The Fix: Breakfast doesn’t have to be a drawn-out affair, but try to eat about an hour or two after you get up. Aim for 250 to 400 calories, and include at least one serving of whole grains, a source of protein, and one serving of fruit, says Tara Gidus, R.D. If you’re habitually short on time, stock the kitchen with easy-to-make breakfast foods, keep packets of oatmeal at the office, or place a standing order at a café so you can make a pickup on your way to work.

Bad Eating Habit: You crave sugar. The Fallout: A package of candy may give you a burst of energy, but then you’ll be smacked down by a post-sugar slump. What’s more, a sugary snack is usually empty calories, providing few of the nutrients you need, says Krieger. This, she says, may explain why it’s possible to be both obese and undernourished.

The Fix: You don’t have to go off the sweet stuff completely — just find some good substitutions now and then. Unsweetened dried fruit (like tart cherries or mangoes), peanut M&M’s (a little protein mixed with sugar can help fend off the energy dip), and even a handful of lightly sweetened whole-grain cereal are all good swaps for candy or cookies. And since added sugar sneaks its way into many foods — including bread, cereal, and yogurt — read labels and seek out versions of your favorites with less sugar. Buy unsweetened drinks and add your own sugar. (Presweetened iced tea can contain as much as 10 to 12 teaspoons per bottle.) Or opt for sugar-free.
(Source: Real Simple, April, 2008)

Friday, April 18, 2008

Social Connections Lead to Happiness and Stronger Brains

It turns out that connecting with other people not only makes us feel happier, it also strengthens memory and intellectual performance, as shown by a recent study. Just 10 minutes of interaction was enough to make a difference.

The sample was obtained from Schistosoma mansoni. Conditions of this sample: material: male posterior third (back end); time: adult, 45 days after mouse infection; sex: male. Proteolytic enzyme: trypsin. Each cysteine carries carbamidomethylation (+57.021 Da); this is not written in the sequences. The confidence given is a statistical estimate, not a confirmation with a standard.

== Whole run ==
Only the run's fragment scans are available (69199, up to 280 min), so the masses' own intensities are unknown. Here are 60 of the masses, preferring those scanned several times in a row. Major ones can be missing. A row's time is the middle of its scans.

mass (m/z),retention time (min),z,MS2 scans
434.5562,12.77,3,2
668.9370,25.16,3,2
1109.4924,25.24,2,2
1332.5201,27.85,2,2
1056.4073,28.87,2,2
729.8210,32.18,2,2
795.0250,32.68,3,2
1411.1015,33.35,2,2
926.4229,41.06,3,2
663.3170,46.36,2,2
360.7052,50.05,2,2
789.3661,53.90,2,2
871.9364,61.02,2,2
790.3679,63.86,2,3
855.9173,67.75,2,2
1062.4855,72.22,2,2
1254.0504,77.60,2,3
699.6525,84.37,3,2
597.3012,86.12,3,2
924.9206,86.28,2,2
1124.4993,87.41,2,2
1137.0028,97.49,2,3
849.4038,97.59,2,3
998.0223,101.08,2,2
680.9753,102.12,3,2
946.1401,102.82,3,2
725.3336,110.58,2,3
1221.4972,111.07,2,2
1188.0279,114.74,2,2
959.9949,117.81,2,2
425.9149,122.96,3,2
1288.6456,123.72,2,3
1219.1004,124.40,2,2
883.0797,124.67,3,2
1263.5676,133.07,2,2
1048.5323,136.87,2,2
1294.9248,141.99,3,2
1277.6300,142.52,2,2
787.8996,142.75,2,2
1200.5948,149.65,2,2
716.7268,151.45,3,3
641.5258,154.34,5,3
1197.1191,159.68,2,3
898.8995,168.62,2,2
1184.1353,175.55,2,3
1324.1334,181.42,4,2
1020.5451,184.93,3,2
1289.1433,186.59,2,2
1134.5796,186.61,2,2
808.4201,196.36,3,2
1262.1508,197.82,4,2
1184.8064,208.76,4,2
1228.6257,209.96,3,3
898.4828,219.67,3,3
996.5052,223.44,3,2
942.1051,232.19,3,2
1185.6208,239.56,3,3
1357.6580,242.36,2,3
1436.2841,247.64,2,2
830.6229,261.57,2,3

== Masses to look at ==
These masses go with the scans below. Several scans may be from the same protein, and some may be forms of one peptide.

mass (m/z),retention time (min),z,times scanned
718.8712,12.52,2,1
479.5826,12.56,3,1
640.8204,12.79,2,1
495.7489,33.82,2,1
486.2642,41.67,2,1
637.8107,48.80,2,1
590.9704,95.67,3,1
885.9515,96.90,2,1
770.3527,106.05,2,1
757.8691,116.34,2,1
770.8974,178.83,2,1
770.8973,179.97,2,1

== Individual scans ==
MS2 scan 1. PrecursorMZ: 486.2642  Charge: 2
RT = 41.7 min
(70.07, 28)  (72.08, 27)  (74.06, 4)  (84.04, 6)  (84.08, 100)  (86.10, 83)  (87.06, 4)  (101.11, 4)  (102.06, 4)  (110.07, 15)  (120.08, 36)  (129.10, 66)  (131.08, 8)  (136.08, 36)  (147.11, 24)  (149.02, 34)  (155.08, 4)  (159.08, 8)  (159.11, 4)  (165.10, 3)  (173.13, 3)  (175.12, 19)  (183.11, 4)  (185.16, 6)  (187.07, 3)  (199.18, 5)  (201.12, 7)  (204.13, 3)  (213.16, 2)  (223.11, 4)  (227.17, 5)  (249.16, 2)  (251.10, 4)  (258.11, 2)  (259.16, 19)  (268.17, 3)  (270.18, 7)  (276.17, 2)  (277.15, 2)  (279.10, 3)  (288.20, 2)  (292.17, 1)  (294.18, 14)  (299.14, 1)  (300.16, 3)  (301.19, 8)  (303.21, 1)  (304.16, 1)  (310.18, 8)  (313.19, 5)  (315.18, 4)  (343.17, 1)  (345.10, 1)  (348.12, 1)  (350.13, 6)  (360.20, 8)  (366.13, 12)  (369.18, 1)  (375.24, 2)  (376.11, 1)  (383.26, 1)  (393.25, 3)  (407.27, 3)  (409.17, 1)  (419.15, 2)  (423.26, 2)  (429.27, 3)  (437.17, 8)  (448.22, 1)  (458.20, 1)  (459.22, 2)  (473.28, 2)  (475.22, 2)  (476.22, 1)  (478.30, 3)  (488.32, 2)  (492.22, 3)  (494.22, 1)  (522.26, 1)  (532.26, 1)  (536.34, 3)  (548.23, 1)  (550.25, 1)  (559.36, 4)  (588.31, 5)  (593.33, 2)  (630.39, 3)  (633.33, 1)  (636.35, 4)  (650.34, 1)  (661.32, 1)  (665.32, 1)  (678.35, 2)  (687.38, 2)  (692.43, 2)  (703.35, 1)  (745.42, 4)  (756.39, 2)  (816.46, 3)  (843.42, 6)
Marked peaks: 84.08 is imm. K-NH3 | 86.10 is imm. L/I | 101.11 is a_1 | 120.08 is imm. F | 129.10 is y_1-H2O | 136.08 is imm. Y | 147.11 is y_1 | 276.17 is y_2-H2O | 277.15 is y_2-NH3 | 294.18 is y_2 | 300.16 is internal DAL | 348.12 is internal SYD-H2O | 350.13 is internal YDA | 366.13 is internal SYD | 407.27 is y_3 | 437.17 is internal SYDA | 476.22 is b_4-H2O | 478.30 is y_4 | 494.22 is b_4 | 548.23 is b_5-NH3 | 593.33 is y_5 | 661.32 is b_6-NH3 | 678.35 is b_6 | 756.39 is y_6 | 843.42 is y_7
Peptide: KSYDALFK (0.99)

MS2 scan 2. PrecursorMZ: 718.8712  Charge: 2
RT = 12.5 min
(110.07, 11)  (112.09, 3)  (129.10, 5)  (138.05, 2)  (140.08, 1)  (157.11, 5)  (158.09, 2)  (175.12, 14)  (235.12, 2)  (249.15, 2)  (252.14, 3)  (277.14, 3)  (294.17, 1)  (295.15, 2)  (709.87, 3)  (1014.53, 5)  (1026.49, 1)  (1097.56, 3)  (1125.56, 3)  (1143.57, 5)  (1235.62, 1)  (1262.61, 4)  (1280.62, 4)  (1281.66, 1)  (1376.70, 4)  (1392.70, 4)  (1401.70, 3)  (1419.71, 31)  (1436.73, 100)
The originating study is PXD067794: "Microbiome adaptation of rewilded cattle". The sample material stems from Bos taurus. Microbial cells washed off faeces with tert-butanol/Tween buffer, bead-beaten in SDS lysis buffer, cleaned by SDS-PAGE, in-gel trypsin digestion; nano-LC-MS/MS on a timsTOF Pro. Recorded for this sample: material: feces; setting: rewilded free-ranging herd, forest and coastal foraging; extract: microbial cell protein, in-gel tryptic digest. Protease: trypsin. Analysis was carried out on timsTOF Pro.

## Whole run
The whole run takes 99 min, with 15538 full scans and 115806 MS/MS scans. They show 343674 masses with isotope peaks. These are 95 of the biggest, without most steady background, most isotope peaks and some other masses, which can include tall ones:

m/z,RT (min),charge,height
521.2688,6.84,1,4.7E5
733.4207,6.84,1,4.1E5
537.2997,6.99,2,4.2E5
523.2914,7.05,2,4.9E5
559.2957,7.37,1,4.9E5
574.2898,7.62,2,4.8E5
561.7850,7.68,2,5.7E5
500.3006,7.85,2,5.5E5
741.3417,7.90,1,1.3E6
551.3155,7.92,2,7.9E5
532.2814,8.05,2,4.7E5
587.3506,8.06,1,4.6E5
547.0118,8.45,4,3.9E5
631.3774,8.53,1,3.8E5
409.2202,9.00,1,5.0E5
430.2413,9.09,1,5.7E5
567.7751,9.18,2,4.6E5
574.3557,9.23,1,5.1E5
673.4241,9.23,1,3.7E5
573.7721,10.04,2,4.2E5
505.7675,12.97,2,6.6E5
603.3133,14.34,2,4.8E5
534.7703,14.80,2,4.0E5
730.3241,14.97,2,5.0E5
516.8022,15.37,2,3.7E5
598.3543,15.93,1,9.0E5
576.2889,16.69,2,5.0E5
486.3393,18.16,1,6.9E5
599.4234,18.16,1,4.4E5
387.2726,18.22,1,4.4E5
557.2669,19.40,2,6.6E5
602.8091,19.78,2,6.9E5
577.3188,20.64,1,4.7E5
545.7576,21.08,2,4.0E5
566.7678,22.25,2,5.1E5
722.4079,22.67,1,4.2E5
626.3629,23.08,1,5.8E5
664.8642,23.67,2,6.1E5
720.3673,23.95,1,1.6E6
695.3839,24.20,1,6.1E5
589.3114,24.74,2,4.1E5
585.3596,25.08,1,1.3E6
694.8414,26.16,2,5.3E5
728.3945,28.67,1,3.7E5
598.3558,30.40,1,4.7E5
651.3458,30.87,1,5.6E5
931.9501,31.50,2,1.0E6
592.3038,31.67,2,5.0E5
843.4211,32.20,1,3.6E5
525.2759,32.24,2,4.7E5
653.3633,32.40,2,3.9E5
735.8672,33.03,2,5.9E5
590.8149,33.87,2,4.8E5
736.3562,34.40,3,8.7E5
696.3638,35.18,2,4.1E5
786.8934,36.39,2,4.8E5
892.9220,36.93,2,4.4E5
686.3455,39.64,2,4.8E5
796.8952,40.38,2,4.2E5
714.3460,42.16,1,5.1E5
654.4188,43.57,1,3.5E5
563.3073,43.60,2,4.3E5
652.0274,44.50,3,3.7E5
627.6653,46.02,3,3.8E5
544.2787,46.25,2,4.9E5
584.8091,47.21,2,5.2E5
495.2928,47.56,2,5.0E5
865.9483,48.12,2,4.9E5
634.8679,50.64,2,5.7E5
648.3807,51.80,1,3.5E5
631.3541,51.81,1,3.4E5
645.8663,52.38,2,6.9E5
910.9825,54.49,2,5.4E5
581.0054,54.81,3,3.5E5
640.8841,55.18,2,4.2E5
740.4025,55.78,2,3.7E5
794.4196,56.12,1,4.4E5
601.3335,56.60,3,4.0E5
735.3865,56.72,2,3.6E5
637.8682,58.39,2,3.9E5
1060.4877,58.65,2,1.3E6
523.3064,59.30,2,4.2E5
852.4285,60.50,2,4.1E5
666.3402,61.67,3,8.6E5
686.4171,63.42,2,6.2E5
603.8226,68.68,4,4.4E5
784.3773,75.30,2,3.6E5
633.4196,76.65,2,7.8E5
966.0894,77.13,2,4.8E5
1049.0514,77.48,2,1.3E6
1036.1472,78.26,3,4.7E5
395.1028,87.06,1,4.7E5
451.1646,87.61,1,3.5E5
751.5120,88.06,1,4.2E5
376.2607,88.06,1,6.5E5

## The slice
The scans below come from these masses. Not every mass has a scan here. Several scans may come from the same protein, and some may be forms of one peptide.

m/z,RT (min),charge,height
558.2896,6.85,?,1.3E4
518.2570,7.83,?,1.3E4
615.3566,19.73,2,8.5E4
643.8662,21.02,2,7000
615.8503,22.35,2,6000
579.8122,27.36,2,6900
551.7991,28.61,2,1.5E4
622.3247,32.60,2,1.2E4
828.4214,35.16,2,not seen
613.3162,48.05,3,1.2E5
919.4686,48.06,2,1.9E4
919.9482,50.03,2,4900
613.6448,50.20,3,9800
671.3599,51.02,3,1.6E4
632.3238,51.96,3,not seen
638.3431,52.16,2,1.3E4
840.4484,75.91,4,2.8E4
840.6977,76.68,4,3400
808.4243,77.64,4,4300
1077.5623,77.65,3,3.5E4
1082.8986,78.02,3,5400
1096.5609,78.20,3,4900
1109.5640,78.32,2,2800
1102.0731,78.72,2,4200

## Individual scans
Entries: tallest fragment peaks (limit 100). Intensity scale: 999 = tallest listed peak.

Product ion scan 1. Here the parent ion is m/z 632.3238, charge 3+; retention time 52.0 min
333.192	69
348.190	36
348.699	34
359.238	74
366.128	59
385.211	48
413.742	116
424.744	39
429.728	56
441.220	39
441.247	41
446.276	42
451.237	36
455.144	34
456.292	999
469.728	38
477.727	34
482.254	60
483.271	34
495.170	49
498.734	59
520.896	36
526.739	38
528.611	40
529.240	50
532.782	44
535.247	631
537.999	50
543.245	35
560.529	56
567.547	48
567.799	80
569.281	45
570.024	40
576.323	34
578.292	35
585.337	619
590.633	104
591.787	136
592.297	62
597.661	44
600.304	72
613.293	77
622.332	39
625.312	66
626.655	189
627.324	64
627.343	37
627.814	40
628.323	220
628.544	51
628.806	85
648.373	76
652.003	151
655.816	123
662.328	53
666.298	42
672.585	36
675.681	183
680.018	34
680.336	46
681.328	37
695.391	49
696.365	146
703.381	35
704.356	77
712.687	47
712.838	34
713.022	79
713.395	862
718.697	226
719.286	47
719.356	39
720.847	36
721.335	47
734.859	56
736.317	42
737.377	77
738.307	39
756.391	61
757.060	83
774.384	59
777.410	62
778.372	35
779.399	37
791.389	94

Tuesday, April 15, 2008

10 Reasons to Lift Weights

Most of us know that strength training is important, but that doesn't make it any easier to do it. It may help to know why strength training is so important and all the ways it can help you look better and feel better.

1. It helps you lose fatWhen you lift weights, you build lean muscle tissue which is more metabolically active than fat. When you increase your muscle, you also increase metabolism which means you're burning more calories throughout the day. Regular strength training is just as important as cardio exercise for losing fat and getting fit.

2. It makes you strongIt may seem obvious that lifting weights can make you stronger...but what some people forget is that it doesn't just make you strong for your workouts, it makes you stronger in other areas of your life as well. When you lift weights on a regular basis, everything else becomes a little easier too - carrying groceries, housework, gardening, carrying the kids, etc. And, don't forget, it doesn't just make your muscles stronger, it makes your bones stronger too which can help reduce or even manage osteoporosis.

3. It reduces your risk of injuryThe nice thing about strength training is that it strengthens everything, not just your muscles and bones. When you lift weights, you also strengthen connective tissue - the ligaments and tendons that keep your body moving well on a regular basis. Strengthening your connective tissue will help you continue to operate in peak condition and protect your body from injuries.